Researchers at the University of Pennsylvania School of Medicine have discovered part of the reason why cold sores, caused by a herpes virus, come back again and again. The new study, published online last month in Nature, points to a small RNA molecule, called a microRNA (miRNA) as the culprit that keeps the latent virus-infected cell alive. These findings could one day lead to a new way to fight the virus and offers the first target for intervention in the latent infection.
A research team led by Nigel W. Fraser, PhD, Professor of Microbiology, has found that herpes simplex virus-1 (HSV-1), the virus that causes cold sores and ocular keratitis, produces an miRNA molecule. This miRNA is encoded by the Latency-Associated Transcript gene (LAT) in the viral genome and works through a process called RNA interference to prevent normal cell death or apoptosis. Thus, the latent viral infection is maintained for the lifetime of the individual because the latently infected cell does not die.
"Although miRNAs encoded by cellular genes are known to be an important mechanism for controlling gene expression, this is one of the first miRNA found to be encoded by a viral genome," says Fraser. "Our study helps show how HSV-1 can maintain a latent infection for the lifetime of an infected individual."
The LAT gene was discovered by Fraser and colleagues in 1984, but a protein product from this gene has never been found. This caused Fraser and his research team to hypothesize that LAT may work through an miRNA molecule, which is a small piece of the LAT gene. It interferes with the translation of two cell proteins that are required for cell death: TGF-b and SMAD-3. The LAT miRNA binds to specific sequences of messenger RNA from these two genes and causes them to be degraded. Thus, the amount of TGF-b and SMAD-3 protein is reduced in the cell and apoptosis is prevented. Because the latent virus is not producing any viral proteins the immune system of the infected individual cannot detect the infected cell.
Latent HSV-1 infections form in neuronal cells of the peripheral nervous system. When a latent infection is reactivated (by stress of many kinds), HSV-1 proteins are synthesized and new infectious virus particles are formed. These virus particles migrate along the neuronal axons to the epithelial cells of the skin. Viral growth in the skin, or other mucous membranes where nerves are found, causes cell damage and an immune reaction that results in a painful sore. Although the latency-to-reactivation process is not fully understood, it is known to involve stress, such as physical damage, ultraviolet light, hormones, or even fever.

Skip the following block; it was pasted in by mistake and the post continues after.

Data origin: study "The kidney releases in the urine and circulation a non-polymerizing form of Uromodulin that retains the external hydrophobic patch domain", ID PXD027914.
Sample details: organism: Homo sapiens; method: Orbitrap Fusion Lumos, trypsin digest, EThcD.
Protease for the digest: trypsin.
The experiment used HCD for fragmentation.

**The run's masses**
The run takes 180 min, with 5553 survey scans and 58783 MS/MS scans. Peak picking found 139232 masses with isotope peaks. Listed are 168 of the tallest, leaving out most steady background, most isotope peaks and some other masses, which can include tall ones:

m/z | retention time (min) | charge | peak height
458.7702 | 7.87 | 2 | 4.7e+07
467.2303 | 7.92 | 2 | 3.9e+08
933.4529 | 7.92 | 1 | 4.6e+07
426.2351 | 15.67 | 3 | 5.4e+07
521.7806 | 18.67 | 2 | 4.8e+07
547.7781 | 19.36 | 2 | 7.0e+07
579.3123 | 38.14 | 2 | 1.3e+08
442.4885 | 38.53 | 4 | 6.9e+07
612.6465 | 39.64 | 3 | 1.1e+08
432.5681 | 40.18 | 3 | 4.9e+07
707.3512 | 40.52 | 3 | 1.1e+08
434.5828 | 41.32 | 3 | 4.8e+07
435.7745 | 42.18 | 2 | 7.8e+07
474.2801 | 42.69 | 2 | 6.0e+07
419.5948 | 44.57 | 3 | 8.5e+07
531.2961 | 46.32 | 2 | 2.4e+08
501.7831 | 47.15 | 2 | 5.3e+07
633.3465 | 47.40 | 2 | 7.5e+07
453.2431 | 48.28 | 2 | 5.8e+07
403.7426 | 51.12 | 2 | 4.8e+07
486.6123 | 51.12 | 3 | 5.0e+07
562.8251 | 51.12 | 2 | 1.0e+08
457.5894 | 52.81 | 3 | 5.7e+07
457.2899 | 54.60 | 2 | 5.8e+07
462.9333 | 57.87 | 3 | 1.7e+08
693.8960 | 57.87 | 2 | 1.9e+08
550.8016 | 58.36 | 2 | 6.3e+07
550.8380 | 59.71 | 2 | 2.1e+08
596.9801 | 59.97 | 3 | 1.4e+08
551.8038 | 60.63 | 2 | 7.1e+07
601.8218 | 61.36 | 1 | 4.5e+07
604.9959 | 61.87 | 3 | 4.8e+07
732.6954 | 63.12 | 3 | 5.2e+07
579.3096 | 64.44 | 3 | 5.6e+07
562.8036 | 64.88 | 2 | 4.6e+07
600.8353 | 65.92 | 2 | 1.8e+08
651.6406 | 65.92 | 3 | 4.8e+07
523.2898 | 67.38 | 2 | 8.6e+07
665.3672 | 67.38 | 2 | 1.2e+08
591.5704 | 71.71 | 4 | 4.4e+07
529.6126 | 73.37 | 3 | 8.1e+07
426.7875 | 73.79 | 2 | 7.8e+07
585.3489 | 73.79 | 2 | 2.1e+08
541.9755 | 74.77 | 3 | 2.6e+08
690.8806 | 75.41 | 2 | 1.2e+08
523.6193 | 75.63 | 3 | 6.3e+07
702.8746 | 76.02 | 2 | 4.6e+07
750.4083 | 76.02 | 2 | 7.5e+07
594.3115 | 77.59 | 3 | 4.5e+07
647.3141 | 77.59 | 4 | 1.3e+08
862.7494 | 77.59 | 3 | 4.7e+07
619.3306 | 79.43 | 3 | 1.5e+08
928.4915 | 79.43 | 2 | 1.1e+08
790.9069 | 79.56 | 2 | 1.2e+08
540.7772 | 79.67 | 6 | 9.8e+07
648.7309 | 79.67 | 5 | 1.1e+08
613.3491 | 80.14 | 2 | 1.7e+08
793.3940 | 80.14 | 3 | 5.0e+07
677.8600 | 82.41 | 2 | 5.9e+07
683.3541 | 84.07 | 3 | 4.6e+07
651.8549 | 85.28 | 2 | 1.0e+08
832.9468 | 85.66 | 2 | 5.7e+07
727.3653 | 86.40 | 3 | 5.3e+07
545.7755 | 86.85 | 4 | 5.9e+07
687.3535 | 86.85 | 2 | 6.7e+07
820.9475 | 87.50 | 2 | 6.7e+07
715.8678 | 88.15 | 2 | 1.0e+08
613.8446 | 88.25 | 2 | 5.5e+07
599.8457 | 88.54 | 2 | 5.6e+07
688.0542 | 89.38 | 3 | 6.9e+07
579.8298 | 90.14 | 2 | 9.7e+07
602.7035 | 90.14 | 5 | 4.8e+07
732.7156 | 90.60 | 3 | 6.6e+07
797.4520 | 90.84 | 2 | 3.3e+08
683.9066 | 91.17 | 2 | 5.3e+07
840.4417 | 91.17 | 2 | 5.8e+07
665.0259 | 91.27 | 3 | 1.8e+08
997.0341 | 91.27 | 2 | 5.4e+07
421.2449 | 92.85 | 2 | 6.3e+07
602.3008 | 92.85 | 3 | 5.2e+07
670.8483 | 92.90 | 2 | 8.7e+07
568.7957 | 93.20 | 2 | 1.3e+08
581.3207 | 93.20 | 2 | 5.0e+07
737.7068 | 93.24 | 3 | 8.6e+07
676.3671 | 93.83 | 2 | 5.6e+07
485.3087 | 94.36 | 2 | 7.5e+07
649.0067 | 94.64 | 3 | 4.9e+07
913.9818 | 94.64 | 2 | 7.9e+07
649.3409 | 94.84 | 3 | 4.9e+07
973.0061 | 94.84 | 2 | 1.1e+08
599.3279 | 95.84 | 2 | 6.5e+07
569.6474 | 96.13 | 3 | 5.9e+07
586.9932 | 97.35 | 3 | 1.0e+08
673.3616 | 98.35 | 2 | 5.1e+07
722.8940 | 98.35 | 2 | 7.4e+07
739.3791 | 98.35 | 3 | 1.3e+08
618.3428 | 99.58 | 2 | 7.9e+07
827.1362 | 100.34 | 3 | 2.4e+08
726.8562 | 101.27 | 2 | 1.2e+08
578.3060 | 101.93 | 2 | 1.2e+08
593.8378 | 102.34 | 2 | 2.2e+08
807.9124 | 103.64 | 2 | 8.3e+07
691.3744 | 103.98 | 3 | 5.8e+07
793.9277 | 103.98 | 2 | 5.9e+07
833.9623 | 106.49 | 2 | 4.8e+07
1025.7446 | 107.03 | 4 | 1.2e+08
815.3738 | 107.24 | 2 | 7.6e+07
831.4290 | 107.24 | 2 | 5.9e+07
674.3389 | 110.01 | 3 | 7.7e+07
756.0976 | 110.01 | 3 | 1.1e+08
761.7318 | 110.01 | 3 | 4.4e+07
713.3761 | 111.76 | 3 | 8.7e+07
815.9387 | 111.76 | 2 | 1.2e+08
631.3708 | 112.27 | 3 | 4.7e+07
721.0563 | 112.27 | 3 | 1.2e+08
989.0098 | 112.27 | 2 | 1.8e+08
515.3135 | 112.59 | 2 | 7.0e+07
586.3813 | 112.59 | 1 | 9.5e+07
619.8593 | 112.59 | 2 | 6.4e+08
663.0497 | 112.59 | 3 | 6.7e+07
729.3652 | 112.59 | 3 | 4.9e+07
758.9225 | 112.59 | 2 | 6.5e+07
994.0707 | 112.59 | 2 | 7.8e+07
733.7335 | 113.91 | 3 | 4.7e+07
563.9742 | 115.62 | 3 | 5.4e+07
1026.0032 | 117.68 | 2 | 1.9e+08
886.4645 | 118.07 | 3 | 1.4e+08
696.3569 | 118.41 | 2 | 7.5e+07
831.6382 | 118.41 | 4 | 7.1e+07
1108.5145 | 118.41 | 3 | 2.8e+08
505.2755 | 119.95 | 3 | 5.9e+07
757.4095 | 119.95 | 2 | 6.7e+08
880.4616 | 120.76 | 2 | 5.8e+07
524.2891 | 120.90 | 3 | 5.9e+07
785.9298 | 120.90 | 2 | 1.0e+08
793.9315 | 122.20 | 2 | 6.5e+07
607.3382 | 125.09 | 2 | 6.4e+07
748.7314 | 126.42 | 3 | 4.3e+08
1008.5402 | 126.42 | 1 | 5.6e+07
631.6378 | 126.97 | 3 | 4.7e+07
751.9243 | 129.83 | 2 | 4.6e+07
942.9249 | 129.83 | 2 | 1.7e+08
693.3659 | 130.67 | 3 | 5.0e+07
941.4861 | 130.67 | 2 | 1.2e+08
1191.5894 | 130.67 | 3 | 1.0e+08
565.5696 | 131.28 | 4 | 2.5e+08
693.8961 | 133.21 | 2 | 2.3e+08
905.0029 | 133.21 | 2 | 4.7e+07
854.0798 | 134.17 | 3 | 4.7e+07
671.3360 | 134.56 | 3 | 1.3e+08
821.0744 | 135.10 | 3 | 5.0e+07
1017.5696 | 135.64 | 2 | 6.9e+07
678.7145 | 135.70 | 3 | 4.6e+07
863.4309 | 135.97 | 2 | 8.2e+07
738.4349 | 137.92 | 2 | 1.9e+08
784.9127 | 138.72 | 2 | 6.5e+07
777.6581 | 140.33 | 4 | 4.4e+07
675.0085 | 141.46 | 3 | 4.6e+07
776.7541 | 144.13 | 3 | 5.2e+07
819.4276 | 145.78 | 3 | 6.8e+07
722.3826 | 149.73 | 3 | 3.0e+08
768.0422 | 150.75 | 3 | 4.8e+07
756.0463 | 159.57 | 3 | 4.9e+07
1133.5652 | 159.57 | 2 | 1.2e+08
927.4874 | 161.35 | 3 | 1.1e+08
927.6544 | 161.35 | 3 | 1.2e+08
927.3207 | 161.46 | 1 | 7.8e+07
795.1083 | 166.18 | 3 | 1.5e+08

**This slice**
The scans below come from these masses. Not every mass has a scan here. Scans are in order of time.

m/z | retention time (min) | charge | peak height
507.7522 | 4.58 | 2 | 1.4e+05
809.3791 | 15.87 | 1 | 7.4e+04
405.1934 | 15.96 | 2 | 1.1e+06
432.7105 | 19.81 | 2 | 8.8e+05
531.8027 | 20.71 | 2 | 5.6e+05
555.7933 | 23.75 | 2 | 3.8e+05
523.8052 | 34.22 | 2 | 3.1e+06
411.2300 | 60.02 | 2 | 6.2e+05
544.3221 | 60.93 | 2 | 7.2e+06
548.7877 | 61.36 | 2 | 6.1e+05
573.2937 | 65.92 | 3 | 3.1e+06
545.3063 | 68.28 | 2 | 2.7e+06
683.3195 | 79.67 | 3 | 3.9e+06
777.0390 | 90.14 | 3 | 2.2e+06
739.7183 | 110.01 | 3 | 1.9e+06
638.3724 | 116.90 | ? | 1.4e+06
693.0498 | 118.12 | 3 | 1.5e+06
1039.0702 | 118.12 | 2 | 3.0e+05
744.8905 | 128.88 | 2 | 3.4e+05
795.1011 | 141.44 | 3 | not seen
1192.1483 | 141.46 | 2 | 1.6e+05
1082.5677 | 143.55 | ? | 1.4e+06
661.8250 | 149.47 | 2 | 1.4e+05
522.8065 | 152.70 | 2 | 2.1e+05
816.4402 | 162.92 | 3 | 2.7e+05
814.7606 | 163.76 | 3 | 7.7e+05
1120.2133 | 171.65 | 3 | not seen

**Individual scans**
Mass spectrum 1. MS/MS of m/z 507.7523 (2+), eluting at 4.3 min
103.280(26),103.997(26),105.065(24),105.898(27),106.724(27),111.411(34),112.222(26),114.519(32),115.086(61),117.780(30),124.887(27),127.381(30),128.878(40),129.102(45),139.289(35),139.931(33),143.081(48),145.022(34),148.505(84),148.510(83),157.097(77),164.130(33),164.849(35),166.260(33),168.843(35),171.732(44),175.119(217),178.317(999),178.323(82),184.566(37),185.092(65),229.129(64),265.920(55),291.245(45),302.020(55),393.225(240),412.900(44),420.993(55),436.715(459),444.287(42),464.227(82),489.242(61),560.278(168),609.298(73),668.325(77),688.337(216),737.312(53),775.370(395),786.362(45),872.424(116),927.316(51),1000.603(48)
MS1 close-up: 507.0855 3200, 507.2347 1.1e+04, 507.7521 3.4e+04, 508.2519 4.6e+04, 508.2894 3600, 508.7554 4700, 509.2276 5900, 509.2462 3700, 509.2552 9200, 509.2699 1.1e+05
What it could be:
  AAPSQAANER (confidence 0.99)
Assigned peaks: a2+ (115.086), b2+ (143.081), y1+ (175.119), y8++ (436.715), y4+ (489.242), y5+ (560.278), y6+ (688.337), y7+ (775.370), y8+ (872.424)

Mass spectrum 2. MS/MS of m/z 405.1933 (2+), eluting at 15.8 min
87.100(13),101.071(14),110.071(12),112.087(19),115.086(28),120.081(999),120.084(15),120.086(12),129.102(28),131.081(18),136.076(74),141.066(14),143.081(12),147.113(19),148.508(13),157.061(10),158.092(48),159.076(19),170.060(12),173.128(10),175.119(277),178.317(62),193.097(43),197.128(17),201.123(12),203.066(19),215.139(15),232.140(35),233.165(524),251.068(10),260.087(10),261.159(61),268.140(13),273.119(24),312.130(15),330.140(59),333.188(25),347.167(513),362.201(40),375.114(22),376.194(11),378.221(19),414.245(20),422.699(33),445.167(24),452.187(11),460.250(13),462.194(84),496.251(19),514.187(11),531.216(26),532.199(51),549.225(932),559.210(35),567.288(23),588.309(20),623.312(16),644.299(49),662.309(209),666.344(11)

Fraser is currently testing whether HSV-2, a relative of HSV-1 that causes genital herpes, also encodes an miRNA molecule in its LAT gene. "MiRNA may be a more general mechanism that latent viruses use to remain alive in the host cell," suggests Fraser.
Present treatments of HSV-1 rely on acyclovir-based drugs that target the viral polymerase and inhibit viral DNA replication during the acute infection. However, they do not target the latent infection, and thus cold sores return throughout the lifetime of the infected individual. Finding an miRNA that interacts with the cellular TGF-b pathway during latency offers the first target against the latent infection and offers a profoundly different approach to treatment, concludes Fraser.
Karen Kreeger | EurekAlert!
Not of Divided Mind
19.01.2017 | Hertie-Institut für klinische Hirnforschung (HIH)
CRISPR meets single-cell sequencing in new screening method
19.01.2017 | CeMM Forschungszentrum für Molekulare Medizin der Österreichischen Akademie der Wissenschaften
An important step towards a completely new experimental access to quantum physics has been made at University of Konstanz. The team of scientists headed by...
Yersiniae cause severe intestinal infections. Studies using Yersinia pseudotuberculosis as a model organism aim to elucidate the infection mechanisms of these...
Researchers from the University of Hamburg in Germany, in collaboration with colleagues from the University of Aarhus in Denmark, have synthesized a new superconducting material by growing a few layers of an antiferromagnetic transition-metal chalcogenide on a bismuth-based topological insulator, both being non-superconducting materials.
While superconductivity and magnetism are generally believed to be mutually exclusive, surprisingly, in this new material, superconducting correlations...
Laser-driving of semimetals allows creating novel quasiparticle states within condensed matter systems and switching between different states on ultrafast time scales
Studying properties of fundamental particles in condensed matter systems is a promising approach to quantum field theory. Quasiparticles offer the opportunity...
Among the general public, solar thermal energy is currently associated with dark blue, rectangular collectors on building roofs. Technologies are needed for aesthetically high quality architecture which offer the architect more room for manoeuvre when it comes to low- and plus-energy buildings. With the “ArKol” project, researchers at Fraunhofer ISE together with partners are currently developing two façade collectors for solar thermal energy generation, which permit a high degree of design flexibility: a strip collector for opaque façade sections and a solar thermal blind for transparent sections. The current state of the two developments will be presented at the BAU 2017 trade fair.
As part of the “ArKol – development of architecturally highly integrated façade collectors with heat pipes” project, Fraunhofer ISE together with its partners...
19.01.2017 | Event News
10.01.2017 | Event News
09.01.2017 | Event News
19.01.2017 | Earth Sciences
19.01.2017 | Life Sciences
19.01.2017 | Physics and Astronomy